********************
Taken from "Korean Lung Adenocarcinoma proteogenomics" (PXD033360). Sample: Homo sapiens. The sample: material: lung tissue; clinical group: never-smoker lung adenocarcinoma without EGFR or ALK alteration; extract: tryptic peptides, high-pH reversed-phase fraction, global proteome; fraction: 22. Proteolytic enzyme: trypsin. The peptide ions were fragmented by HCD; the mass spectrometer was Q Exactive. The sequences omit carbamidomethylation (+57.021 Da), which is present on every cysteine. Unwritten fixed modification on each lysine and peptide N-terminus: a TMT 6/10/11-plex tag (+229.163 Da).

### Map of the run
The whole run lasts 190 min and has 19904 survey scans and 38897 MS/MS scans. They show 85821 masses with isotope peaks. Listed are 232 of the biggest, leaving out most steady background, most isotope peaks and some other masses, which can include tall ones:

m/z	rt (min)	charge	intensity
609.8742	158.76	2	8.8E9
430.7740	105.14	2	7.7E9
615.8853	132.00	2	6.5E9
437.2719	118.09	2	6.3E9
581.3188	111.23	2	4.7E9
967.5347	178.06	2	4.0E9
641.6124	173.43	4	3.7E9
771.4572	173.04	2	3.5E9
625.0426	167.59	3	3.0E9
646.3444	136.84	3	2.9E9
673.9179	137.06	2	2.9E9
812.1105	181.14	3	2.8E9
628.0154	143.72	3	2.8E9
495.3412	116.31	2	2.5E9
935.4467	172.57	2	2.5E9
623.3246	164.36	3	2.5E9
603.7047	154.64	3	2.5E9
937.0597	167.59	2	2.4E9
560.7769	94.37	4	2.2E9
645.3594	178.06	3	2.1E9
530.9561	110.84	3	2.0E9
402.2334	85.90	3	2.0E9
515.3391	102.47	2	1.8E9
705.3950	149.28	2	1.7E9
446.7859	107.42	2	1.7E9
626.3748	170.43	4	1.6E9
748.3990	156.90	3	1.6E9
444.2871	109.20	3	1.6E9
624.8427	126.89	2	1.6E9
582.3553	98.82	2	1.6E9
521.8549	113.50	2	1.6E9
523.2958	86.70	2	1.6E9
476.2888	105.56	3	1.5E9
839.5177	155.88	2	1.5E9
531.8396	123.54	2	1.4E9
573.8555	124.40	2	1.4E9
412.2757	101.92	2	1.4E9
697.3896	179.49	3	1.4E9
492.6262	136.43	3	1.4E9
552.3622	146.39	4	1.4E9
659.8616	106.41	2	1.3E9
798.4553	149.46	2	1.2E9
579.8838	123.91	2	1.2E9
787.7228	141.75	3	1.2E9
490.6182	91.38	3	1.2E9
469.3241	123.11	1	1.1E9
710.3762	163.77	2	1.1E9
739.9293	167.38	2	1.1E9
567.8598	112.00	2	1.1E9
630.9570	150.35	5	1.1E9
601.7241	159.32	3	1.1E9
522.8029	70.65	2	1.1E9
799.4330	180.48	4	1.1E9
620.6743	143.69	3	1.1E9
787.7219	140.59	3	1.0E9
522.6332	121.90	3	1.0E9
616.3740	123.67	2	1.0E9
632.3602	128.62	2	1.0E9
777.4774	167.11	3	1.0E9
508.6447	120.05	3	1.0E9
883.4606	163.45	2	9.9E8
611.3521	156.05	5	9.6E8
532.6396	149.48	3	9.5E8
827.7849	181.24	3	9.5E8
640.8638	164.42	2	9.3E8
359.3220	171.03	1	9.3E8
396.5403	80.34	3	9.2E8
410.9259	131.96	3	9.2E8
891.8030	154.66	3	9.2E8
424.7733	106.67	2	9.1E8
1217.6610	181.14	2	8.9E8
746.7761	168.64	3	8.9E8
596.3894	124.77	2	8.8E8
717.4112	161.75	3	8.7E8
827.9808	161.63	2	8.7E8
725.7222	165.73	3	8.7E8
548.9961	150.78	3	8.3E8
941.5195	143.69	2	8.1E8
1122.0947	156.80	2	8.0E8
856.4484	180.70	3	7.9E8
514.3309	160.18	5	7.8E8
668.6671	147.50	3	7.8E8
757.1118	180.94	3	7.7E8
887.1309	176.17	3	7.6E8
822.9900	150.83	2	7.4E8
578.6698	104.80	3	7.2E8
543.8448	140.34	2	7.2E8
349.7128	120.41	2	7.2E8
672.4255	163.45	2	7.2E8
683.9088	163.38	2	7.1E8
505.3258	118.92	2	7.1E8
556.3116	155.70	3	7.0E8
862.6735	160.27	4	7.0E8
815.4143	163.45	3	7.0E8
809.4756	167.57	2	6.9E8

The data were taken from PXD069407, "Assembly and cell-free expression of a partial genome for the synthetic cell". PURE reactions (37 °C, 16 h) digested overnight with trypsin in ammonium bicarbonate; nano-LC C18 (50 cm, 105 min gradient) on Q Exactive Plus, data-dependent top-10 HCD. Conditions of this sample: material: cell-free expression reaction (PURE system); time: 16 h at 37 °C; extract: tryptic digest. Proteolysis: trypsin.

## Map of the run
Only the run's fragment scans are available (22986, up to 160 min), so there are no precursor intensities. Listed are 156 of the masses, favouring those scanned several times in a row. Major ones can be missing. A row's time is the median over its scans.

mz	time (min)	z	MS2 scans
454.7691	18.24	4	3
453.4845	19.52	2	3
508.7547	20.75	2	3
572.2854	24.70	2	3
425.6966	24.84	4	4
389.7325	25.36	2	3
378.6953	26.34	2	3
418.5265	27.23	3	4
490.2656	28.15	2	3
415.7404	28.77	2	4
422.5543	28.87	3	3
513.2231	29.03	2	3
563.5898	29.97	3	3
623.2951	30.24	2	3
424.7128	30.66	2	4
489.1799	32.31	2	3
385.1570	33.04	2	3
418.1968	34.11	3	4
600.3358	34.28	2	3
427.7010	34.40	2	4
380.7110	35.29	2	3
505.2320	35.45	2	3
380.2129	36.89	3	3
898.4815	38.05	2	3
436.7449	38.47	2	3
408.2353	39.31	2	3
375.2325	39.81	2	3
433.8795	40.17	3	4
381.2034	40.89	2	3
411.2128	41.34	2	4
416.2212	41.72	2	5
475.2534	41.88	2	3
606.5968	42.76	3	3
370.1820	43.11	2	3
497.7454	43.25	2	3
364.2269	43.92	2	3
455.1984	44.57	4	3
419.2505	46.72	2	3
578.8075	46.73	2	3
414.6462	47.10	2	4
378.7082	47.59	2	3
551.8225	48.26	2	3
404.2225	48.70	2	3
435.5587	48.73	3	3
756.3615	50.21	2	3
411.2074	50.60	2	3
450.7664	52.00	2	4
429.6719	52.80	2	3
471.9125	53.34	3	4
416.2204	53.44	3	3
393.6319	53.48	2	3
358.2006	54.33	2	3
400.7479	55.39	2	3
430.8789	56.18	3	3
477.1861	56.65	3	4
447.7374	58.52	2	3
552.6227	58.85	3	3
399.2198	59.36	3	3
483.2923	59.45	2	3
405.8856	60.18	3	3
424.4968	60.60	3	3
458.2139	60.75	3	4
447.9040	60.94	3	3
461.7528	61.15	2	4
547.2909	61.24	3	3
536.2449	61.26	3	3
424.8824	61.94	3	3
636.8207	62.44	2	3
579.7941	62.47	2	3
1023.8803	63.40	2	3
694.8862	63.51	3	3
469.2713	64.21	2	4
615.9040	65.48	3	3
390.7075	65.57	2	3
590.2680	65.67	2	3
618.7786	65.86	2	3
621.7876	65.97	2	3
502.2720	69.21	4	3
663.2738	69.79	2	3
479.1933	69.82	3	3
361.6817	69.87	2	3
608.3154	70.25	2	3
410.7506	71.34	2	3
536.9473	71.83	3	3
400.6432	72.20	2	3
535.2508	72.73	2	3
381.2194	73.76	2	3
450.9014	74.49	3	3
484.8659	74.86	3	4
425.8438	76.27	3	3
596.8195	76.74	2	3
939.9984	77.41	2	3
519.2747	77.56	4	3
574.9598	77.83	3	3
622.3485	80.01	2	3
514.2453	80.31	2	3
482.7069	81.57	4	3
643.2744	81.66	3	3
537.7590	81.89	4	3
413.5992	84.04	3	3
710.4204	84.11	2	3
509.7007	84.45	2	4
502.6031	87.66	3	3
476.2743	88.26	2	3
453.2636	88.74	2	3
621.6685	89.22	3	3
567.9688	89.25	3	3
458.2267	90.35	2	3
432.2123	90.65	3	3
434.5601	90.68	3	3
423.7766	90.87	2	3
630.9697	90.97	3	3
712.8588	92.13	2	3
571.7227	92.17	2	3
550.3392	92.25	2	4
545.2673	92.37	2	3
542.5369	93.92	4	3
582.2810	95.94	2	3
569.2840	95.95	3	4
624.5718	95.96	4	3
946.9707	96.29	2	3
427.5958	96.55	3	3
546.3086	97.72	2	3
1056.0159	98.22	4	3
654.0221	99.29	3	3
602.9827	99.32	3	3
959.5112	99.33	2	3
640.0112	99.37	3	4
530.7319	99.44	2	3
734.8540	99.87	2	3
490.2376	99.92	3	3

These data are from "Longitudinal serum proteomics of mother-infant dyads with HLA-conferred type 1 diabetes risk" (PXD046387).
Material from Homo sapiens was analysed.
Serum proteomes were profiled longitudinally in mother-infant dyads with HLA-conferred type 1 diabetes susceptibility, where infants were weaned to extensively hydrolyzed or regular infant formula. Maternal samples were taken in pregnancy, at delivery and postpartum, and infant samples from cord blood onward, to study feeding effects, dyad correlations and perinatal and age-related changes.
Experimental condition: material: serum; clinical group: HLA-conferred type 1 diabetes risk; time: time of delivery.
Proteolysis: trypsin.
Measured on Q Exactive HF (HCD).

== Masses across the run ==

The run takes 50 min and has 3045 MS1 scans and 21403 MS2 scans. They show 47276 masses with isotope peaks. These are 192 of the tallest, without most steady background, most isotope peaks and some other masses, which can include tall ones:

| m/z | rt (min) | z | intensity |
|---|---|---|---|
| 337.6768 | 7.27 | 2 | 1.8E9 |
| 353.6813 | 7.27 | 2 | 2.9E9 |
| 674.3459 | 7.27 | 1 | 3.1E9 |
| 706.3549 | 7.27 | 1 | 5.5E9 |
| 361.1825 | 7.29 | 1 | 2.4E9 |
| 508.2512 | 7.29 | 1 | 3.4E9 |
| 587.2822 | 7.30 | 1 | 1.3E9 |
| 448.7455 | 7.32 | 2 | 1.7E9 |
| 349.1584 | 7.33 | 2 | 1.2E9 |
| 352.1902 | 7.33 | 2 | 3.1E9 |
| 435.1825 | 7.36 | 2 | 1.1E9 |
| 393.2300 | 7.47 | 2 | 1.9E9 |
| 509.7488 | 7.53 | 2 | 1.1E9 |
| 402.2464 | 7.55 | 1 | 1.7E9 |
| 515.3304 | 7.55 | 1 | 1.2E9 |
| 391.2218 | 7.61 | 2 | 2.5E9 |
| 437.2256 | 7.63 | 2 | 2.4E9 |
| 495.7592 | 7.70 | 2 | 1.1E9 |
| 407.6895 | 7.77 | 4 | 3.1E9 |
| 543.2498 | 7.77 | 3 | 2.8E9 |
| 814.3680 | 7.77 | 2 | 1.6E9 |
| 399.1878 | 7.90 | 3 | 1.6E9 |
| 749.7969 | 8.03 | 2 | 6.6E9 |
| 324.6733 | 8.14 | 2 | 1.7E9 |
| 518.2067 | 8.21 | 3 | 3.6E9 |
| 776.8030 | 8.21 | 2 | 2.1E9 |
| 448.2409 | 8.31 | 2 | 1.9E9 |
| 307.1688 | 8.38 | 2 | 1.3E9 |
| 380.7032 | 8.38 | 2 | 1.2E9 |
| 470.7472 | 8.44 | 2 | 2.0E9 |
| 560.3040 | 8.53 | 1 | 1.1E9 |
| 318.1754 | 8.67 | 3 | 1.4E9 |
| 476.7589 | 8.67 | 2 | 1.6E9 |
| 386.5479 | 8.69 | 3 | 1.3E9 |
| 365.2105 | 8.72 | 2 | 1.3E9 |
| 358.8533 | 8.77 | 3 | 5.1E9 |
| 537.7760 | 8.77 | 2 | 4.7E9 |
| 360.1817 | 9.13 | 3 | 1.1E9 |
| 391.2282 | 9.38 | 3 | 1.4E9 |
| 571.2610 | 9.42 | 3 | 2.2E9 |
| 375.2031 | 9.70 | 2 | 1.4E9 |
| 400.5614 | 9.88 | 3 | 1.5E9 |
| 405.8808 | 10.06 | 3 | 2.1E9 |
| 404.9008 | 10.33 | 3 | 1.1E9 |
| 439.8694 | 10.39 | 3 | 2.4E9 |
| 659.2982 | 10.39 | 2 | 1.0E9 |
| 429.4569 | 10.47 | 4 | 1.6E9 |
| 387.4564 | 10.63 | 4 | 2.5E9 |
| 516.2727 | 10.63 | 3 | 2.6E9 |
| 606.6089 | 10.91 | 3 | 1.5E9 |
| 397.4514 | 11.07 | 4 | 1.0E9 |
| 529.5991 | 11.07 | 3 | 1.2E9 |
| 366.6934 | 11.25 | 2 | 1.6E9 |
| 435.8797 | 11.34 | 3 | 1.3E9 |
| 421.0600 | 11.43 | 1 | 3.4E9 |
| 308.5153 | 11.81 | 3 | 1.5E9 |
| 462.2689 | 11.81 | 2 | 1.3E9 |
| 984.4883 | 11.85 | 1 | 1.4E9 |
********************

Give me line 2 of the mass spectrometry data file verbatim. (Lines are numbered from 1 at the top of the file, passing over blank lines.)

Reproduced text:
### Map of the run